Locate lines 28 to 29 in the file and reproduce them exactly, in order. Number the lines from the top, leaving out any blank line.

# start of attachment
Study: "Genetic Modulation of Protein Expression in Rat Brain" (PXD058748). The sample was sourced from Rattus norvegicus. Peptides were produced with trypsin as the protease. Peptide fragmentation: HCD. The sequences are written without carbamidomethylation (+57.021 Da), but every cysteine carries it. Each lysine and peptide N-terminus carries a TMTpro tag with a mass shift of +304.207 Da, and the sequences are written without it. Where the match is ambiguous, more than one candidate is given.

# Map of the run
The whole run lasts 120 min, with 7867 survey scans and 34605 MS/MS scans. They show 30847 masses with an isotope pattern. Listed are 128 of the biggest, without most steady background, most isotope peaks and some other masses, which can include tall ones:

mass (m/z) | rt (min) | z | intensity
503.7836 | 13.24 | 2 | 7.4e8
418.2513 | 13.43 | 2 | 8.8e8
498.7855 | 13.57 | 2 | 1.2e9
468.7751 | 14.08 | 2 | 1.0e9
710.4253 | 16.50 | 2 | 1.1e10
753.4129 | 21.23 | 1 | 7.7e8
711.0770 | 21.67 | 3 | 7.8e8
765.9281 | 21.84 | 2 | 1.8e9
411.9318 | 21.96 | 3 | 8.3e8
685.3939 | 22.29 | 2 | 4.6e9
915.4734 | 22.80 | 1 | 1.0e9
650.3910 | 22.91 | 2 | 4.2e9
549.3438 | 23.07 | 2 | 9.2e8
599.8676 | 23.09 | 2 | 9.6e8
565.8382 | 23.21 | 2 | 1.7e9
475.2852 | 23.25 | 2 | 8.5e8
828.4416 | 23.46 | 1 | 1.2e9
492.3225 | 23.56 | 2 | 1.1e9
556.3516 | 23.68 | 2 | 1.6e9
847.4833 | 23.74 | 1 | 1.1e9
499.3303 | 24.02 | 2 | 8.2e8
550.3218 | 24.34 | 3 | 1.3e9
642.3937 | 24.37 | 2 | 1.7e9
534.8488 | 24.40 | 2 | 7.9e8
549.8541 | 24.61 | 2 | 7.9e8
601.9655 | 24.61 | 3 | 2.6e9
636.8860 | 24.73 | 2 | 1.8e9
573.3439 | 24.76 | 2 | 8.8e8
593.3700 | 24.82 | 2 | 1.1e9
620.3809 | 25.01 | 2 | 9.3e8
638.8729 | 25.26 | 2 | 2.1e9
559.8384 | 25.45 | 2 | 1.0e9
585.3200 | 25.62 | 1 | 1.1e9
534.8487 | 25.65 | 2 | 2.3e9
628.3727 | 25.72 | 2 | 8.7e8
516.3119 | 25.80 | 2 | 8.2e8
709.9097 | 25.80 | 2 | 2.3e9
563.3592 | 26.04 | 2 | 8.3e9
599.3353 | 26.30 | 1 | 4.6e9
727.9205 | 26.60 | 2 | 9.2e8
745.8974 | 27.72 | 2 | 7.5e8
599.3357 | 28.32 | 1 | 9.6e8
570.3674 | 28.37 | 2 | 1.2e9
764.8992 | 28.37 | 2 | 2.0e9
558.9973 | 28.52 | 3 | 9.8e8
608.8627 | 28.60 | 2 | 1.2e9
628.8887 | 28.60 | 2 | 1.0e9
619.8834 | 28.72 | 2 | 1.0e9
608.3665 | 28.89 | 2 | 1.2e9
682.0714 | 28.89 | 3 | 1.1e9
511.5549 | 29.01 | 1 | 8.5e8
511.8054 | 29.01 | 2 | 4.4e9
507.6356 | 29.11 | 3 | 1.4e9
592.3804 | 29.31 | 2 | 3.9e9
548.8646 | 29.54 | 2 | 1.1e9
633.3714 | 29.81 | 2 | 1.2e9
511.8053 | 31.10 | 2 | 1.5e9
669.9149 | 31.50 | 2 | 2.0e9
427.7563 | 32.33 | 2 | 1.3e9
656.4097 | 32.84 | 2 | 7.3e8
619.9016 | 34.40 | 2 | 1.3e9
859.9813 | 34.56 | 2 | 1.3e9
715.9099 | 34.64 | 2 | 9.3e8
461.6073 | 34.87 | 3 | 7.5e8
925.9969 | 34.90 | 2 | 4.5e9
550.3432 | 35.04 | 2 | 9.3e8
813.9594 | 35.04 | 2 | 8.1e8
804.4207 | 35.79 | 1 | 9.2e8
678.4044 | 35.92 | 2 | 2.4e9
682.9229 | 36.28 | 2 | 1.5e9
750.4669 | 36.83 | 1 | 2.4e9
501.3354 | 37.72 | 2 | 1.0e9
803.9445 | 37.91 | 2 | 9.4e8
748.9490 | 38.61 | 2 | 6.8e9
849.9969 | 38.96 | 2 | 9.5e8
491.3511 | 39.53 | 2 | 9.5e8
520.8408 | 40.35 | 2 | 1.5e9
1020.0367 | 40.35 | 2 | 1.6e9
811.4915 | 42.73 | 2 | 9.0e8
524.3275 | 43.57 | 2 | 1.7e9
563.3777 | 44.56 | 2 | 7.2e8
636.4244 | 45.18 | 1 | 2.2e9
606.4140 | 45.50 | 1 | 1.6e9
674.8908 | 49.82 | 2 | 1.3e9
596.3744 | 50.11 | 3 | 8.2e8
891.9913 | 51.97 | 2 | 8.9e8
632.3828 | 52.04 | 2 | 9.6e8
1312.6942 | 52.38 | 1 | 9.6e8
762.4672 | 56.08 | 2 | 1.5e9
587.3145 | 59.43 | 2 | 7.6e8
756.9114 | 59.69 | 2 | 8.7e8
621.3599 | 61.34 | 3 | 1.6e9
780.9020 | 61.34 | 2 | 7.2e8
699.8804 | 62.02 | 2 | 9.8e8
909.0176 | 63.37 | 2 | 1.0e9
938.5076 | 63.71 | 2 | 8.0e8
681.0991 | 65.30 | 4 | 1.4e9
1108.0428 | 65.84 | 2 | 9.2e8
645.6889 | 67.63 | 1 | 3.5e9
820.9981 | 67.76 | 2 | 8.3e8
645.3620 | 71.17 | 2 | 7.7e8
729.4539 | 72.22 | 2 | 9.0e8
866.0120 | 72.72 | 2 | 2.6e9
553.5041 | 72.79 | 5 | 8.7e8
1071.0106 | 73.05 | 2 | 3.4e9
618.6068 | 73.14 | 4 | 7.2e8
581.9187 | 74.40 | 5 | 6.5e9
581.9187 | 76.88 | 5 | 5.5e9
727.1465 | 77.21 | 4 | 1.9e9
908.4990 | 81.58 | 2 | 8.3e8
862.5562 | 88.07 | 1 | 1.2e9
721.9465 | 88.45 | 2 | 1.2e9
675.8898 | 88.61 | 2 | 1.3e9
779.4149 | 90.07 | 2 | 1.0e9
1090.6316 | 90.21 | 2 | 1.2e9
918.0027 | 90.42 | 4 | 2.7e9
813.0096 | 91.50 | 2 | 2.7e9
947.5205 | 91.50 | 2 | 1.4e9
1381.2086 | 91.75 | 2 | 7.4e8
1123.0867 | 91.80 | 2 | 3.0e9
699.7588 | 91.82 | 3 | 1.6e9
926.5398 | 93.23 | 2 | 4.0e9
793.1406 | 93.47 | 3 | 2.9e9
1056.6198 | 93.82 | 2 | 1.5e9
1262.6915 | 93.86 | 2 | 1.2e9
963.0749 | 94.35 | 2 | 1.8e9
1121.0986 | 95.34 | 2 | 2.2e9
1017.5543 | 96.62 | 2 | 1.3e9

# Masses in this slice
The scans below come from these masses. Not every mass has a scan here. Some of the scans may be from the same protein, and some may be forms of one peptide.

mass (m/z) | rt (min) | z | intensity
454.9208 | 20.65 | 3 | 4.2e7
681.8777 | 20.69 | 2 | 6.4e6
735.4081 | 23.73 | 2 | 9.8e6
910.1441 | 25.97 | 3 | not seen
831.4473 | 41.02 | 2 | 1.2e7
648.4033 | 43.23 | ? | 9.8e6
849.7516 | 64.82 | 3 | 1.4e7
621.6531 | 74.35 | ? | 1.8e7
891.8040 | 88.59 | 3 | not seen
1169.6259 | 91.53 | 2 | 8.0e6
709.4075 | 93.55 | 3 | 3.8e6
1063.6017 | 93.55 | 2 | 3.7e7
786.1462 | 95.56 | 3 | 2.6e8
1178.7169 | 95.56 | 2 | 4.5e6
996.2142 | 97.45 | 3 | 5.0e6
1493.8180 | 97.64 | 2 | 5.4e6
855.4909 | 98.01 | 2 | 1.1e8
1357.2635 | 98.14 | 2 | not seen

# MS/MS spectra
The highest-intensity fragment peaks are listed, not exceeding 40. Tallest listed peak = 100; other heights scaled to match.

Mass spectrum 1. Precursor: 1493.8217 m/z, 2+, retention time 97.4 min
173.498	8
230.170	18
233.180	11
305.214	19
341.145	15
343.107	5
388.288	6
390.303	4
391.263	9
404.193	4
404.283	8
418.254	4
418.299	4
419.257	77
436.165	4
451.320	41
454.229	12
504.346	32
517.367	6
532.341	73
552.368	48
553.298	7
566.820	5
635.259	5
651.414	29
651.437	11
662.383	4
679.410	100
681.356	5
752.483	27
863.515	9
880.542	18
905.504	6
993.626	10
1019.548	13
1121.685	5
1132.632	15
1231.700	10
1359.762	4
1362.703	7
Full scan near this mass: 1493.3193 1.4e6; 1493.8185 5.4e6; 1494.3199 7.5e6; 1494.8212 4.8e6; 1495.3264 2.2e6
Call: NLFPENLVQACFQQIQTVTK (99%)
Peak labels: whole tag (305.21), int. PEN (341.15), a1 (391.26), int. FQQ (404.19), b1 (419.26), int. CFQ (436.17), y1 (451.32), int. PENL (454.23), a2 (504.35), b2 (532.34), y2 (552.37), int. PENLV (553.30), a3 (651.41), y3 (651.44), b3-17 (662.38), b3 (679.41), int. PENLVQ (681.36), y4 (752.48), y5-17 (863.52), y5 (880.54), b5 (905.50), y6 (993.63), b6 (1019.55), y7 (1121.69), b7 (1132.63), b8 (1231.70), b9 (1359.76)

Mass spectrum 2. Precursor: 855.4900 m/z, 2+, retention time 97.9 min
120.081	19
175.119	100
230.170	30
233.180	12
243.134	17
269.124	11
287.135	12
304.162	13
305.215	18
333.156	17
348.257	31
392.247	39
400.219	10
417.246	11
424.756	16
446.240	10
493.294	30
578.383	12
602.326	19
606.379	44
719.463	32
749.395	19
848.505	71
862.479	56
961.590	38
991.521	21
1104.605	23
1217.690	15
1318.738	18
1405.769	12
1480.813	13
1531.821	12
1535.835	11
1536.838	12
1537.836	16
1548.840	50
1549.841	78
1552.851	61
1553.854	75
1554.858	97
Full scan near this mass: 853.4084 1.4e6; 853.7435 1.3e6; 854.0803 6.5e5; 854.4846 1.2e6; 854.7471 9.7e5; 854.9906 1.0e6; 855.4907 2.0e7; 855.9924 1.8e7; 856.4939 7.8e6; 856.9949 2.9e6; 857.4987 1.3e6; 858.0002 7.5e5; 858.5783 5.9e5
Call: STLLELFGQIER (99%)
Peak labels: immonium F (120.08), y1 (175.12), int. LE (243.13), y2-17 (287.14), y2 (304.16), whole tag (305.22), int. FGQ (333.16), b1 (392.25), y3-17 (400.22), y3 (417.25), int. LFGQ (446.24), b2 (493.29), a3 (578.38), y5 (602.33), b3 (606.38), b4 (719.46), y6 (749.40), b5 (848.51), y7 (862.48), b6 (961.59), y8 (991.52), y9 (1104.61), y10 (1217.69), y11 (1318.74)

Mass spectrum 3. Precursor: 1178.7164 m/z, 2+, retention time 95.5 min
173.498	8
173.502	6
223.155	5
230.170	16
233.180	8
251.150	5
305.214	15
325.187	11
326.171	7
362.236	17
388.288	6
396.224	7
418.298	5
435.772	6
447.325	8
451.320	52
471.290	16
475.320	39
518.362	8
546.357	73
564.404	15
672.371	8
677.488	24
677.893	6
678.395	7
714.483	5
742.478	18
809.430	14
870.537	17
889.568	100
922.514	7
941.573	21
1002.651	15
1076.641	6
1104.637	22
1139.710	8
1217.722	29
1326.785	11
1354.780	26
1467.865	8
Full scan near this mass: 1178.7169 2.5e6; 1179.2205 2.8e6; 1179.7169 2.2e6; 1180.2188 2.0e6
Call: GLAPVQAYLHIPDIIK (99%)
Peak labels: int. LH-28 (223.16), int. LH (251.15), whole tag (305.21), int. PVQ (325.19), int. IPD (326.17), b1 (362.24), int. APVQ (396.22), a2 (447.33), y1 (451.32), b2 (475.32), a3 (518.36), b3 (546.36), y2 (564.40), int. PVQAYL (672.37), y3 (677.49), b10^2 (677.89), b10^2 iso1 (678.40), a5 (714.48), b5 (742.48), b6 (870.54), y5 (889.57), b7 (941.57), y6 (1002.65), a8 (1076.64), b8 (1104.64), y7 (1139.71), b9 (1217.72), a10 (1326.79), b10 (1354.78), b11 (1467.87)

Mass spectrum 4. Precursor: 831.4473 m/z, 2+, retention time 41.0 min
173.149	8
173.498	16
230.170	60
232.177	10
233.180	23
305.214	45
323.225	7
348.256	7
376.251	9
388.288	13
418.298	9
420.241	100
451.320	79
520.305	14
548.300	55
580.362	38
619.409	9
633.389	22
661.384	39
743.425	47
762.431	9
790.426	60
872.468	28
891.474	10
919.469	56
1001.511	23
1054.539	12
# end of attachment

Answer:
534.8488 | 24.40 | 2 | 7.9e8
549.8541 | 24.61 | 2 | 7.9e8